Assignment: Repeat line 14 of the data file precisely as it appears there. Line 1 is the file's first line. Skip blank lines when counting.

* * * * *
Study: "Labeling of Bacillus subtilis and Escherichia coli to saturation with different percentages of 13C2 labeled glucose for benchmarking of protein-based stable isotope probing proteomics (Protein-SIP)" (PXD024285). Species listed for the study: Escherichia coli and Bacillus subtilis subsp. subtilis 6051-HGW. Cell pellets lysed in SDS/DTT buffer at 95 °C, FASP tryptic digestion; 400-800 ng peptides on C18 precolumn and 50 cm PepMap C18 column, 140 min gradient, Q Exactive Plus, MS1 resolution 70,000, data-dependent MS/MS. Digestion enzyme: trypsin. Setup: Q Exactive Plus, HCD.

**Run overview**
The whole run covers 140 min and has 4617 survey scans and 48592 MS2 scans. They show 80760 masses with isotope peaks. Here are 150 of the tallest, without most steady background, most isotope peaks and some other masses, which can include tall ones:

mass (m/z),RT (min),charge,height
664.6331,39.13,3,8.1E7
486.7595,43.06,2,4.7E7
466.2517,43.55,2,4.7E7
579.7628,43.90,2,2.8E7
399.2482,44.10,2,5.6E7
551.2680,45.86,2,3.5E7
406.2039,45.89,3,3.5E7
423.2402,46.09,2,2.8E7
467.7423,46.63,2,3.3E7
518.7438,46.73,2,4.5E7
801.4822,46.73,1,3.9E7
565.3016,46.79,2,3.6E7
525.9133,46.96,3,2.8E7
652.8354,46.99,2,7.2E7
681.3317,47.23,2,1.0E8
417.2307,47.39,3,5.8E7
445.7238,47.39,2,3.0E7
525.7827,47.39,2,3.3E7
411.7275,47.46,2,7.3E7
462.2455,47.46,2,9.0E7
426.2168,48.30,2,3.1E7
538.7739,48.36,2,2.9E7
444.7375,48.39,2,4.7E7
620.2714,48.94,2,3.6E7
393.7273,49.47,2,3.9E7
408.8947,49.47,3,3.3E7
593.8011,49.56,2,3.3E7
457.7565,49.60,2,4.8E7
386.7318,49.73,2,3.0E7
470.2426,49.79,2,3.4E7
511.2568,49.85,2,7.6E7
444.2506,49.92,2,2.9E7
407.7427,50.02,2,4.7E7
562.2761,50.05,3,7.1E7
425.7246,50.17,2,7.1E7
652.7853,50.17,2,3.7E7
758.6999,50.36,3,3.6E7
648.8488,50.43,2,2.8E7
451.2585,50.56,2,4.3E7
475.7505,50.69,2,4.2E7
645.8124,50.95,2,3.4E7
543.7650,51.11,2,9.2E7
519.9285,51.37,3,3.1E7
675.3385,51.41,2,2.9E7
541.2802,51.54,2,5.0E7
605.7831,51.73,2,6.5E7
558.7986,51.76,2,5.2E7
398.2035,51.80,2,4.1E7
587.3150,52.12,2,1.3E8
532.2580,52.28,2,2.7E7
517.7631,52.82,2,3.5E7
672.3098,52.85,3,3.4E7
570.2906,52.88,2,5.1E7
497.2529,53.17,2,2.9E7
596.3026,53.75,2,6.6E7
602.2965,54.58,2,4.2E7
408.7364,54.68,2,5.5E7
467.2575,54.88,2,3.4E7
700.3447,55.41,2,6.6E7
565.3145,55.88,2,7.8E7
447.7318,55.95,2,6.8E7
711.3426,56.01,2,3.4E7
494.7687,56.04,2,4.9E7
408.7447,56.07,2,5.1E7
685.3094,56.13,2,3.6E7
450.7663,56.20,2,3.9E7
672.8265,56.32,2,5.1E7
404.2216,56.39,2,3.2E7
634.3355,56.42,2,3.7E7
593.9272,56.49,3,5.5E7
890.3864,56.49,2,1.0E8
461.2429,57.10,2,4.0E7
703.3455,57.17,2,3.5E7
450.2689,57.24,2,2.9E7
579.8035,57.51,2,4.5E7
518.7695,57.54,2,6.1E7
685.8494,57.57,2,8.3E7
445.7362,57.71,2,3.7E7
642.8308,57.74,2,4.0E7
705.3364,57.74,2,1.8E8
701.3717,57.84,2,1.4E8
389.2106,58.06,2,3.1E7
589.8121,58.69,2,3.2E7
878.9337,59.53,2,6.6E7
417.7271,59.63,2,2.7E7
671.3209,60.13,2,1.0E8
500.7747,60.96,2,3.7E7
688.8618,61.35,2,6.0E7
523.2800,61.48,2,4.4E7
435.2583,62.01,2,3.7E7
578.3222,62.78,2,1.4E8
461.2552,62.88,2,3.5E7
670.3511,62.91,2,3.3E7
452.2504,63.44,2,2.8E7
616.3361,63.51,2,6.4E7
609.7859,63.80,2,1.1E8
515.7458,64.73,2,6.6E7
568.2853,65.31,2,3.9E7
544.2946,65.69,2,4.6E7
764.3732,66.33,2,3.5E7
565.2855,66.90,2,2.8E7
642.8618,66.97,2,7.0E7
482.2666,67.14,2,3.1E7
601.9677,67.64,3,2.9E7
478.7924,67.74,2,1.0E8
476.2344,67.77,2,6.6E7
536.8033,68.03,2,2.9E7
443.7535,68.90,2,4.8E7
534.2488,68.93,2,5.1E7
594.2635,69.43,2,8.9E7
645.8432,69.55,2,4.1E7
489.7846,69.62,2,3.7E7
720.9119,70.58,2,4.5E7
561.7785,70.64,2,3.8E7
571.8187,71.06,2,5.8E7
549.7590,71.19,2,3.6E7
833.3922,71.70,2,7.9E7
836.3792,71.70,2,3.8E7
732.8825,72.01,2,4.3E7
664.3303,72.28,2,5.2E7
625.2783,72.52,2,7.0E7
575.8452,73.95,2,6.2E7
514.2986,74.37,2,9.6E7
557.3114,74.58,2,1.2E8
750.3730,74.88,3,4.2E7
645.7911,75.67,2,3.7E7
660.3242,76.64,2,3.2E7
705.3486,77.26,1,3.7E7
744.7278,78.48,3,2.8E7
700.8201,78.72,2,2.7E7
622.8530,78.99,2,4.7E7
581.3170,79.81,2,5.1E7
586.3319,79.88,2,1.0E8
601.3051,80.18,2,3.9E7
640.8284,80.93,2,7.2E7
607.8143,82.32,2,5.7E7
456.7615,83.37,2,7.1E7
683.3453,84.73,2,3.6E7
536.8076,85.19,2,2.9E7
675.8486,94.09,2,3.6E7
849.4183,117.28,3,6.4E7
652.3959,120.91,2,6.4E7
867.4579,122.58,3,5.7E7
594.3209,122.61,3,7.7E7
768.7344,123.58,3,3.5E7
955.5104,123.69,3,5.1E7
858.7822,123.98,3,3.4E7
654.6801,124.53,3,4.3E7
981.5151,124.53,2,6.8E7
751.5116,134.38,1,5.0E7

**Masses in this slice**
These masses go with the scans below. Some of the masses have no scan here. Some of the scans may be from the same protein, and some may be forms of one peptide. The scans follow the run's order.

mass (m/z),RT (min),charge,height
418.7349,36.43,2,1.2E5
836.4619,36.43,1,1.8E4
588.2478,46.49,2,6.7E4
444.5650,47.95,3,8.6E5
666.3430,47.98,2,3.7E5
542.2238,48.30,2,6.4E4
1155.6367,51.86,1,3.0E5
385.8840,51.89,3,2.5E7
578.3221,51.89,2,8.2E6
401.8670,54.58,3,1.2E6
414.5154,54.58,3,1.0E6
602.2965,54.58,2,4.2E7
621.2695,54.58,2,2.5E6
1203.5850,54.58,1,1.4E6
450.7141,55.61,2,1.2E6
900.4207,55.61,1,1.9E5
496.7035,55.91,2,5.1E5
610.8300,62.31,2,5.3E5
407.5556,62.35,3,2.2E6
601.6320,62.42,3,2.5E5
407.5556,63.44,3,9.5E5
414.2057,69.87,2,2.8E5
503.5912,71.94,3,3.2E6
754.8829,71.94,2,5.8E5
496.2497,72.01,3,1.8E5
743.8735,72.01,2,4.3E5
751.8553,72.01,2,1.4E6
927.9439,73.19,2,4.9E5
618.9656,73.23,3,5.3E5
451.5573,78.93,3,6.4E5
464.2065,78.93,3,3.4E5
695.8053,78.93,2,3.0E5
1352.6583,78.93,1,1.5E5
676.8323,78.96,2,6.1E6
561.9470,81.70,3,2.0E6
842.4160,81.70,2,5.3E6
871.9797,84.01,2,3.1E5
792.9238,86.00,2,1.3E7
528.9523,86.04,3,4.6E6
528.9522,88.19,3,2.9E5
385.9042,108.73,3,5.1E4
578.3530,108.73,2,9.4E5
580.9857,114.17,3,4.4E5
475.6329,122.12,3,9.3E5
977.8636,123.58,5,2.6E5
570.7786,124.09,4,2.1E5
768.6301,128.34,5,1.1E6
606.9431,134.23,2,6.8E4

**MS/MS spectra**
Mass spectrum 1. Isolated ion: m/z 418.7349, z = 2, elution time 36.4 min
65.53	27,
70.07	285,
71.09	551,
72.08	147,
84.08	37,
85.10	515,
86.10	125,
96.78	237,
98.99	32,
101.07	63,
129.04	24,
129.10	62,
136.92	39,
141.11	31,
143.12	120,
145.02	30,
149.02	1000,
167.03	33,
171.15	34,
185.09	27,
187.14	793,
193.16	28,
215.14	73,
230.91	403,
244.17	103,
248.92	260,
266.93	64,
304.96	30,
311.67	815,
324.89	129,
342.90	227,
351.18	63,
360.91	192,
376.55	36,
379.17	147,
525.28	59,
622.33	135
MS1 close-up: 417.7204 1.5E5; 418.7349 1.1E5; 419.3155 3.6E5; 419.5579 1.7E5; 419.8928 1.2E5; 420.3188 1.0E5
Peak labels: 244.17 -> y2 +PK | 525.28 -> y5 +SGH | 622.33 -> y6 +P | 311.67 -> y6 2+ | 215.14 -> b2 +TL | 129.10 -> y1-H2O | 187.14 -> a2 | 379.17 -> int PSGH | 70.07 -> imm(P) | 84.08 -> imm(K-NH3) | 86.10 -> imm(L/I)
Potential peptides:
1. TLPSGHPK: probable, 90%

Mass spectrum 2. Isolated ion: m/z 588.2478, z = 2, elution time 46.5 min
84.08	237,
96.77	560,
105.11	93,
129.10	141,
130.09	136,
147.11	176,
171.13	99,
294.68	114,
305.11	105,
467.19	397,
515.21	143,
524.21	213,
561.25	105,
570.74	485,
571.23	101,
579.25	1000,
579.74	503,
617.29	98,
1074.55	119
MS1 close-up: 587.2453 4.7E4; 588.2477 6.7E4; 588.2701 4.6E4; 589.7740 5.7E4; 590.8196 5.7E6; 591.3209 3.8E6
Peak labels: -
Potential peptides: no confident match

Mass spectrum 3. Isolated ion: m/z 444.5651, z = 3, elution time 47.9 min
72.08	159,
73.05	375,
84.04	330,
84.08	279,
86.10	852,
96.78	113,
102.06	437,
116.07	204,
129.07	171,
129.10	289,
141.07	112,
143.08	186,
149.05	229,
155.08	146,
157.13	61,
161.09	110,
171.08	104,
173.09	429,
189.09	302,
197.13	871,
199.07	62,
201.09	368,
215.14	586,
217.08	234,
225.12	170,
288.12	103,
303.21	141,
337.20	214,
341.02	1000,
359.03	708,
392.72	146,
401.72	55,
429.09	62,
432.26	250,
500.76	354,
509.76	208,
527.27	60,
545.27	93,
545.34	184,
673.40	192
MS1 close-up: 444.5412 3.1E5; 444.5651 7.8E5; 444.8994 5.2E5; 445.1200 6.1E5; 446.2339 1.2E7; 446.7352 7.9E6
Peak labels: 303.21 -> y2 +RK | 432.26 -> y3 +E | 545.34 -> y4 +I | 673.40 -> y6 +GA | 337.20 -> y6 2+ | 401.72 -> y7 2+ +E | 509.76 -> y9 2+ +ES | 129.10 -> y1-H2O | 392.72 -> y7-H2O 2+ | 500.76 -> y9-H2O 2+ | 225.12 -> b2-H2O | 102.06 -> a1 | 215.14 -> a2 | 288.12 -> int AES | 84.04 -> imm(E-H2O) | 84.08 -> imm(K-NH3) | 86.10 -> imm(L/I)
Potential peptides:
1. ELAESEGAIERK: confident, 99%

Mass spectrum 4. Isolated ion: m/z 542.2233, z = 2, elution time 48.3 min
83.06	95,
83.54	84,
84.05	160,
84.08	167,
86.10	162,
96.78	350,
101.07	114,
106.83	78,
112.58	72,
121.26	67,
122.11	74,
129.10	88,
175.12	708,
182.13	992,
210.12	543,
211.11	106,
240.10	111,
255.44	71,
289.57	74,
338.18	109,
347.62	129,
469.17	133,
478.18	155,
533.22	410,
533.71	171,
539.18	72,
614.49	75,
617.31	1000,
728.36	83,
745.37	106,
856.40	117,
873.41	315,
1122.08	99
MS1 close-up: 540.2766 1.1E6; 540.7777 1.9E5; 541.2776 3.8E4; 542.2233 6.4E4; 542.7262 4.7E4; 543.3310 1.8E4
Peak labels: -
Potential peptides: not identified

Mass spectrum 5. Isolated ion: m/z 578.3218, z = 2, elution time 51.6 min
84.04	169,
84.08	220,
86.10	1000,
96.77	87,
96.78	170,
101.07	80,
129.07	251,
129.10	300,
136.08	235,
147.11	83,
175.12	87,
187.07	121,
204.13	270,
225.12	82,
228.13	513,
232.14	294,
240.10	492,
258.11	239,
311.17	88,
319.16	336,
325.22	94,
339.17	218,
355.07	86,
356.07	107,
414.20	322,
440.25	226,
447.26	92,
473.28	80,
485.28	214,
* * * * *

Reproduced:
518.7438,46.73,2,4.5E7